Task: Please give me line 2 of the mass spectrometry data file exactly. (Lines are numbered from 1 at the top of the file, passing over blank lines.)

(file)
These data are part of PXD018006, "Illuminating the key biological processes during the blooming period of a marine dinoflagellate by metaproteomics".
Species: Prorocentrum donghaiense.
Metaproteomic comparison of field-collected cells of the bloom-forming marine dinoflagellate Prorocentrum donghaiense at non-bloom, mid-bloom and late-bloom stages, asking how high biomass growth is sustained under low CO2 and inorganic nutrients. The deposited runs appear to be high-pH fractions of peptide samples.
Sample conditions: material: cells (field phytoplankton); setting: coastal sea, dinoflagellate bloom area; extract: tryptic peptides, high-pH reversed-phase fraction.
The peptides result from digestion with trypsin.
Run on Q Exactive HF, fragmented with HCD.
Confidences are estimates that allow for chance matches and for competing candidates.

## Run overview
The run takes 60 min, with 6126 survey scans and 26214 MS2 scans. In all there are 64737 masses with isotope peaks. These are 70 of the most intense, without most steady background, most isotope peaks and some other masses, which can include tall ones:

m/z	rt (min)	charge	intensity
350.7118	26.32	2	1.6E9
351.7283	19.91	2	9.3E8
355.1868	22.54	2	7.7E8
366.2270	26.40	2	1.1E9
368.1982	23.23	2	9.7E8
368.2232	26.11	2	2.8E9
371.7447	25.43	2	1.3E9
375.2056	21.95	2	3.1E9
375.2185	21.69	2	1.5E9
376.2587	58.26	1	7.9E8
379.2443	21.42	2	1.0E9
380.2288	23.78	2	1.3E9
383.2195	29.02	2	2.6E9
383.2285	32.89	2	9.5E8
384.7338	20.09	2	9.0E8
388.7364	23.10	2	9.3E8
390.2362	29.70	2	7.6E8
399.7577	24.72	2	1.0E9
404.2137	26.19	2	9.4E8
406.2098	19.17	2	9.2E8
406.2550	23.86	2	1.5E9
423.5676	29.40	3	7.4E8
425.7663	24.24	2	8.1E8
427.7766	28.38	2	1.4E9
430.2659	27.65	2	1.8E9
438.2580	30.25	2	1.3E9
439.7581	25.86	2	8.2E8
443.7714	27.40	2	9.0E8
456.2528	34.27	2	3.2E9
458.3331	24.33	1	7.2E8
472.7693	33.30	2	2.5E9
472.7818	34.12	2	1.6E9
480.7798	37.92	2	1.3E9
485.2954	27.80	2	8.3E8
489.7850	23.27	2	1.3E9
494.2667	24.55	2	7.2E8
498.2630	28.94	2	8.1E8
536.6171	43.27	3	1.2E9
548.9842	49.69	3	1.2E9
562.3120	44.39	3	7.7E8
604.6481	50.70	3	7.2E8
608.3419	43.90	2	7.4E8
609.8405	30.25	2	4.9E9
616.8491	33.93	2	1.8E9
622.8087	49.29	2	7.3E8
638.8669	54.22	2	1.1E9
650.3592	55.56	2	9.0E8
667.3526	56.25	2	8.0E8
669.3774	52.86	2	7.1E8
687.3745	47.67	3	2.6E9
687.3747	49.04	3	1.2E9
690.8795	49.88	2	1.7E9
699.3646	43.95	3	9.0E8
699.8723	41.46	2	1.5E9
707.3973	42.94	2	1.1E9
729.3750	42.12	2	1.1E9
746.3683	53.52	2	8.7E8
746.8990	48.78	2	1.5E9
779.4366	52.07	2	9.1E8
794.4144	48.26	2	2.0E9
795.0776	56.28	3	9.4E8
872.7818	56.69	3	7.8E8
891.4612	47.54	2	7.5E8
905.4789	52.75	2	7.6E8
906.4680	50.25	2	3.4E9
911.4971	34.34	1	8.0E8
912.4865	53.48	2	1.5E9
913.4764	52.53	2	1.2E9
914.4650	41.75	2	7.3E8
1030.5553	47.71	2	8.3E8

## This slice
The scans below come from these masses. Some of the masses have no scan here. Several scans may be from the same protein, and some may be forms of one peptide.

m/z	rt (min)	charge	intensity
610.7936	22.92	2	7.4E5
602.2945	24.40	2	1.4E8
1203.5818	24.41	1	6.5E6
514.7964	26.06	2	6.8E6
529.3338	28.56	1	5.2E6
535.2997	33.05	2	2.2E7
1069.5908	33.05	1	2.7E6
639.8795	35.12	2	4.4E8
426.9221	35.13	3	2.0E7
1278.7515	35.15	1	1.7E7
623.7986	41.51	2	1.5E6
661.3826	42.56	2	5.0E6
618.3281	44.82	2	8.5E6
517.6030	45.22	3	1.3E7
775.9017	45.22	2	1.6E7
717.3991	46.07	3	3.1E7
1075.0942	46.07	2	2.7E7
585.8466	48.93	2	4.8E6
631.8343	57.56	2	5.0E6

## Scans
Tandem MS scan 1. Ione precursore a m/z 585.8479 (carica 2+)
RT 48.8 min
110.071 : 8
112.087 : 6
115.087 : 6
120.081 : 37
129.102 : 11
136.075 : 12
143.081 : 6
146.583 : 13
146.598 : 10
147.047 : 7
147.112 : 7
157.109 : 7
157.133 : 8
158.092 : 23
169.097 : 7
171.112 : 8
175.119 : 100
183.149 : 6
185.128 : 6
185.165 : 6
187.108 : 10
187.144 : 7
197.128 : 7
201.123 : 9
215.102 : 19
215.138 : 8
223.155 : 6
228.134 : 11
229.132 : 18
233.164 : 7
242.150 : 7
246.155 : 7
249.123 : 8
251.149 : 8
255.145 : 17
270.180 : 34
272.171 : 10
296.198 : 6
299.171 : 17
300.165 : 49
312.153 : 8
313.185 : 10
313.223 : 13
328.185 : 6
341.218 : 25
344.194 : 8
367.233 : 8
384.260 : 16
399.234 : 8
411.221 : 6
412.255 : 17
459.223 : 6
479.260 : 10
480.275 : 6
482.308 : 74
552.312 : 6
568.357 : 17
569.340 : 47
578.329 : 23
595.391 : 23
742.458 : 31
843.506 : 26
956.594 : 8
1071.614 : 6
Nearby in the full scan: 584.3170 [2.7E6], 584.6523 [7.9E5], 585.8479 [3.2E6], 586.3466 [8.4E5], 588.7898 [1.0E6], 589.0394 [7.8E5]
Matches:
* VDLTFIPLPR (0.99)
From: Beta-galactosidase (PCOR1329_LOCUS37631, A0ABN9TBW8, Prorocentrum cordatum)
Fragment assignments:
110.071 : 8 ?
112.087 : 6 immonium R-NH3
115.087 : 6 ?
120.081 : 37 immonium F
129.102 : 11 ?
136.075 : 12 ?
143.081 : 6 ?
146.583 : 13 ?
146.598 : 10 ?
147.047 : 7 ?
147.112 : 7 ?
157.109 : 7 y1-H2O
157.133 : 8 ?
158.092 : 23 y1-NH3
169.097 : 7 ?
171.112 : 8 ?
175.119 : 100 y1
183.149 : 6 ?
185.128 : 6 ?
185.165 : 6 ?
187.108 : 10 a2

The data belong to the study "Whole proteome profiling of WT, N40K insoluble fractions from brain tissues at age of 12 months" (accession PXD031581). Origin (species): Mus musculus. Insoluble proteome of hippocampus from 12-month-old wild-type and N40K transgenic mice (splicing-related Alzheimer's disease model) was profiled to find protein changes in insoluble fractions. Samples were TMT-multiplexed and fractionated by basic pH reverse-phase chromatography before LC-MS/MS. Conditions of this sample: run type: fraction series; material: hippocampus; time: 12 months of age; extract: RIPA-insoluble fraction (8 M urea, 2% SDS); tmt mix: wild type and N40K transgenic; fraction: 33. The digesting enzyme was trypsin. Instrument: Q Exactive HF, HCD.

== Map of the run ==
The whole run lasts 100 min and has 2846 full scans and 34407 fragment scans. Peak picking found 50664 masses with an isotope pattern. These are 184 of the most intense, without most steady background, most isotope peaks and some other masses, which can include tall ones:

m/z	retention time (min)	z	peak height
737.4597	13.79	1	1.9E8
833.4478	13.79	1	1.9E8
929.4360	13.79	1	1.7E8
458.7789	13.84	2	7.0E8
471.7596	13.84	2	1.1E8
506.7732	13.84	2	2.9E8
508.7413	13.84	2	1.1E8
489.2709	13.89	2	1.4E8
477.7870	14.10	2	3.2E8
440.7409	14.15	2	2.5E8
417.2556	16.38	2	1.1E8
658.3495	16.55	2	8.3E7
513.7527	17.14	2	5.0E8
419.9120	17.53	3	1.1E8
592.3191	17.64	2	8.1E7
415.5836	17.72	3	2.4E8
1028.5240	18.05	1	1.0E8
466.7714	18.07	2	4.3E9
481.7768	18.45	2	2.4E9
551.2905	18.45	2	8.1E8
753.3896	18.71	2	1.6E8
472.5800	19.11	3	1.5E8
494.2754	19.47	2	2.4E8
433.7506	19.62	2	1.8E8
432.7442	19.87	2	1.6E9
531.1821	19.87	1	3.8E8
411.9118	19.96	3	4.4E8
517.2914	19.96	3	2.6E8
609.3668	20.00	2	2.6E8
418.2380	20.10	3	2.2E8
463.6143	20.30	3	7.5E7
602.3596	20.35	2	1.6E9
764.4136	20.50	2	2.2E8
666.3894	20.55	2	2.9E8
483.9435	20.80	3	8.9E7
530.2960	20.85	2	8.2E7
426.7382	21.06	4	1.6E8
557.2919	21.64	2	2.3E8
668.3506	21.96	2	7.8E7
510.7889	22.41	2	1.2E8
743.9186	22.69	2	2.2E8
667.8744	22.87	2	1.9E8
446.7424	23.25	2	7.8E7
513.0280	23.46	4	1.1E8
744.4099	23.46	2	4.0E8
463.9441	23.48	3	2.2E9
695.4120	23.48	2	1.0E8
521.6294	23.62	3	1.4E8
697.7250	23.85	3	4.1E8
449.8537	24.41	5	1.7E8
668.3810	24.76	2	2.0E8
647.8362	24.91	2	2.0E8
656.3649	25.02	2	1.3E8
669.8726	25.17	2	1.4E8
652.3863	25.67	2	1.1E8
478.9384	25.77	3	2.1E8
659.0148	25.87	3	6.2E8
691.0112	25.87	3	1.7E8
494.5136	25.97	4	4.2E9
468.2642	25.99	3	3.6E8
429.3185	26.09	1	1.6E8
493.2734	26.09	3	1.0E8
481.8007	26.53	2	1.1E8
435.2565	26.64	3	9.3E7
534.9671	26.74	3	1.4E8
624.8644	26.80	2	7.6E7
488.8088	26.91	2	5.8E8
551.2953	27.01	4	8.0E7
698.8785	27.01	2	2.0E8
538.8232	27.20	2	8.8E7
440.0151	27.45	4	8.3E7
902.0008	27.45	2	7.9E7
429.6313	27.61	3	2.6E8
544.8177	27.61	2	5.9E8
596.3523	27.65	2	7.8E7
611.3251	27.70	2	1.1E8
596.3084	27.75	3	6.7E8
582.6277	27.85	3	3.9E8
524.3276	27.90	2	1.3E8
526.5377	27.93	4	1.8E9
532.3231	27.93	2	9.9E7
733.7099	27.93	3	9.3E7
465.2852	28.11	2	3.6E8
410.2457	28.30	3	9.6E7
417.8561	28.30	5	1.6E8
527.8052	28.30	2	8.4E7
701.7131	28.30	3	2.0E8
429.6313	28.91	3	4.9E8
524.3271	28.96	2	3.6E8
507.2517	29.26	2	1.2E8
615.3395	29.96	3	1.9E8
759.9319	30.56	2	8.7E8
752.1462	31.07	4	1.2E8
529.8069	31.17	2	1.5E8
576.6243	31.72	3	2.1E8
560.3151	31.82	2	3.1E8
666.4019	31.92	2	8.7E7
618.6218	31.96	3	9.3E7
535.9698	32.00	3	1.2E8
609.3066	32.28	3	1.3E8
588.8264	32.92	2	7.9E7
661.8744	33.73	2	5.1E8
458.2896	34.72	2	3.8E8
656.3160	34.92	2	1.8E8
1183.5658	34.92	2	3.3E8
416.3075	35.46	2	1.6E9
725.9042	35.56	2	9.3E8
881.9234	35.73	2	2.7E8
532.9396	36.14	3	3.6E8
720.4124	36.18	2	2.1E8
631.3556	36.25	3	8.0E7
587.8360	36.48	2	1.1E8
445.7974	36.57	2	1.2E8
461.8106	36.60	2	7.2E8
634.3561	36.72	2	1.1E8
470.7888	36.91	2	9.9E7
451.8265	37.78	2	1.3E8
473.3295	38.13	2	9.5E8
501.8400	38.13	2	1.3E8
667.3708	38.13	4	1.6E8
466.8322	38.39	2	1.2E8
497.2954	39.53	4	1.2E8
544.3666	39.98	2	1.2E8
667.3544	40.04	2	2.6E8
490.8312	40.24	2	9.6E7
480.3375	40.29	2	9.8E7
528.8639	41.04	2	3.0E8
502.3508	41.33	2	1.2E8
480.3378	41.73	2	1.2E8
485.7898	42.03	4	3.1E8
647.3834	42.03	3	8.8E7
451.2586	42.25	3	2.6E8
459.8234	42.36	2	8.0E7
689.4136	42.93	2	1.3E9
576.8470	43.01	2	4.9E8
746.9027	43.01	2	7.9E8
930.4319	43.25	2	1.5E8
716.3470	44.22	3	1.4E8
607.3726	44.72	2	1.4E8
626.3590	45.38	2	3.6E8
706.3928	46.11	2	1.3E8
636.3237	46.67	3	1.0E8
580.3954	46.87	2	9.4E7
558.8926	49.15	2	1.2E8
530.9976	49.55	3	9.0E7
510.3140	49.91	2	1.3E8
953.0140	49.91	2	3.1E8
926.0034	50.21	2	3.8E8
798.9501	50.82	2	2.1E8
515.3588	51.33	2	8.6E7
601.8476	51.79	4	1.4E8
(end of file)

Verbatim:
Species: Prorocentrum donghaiense.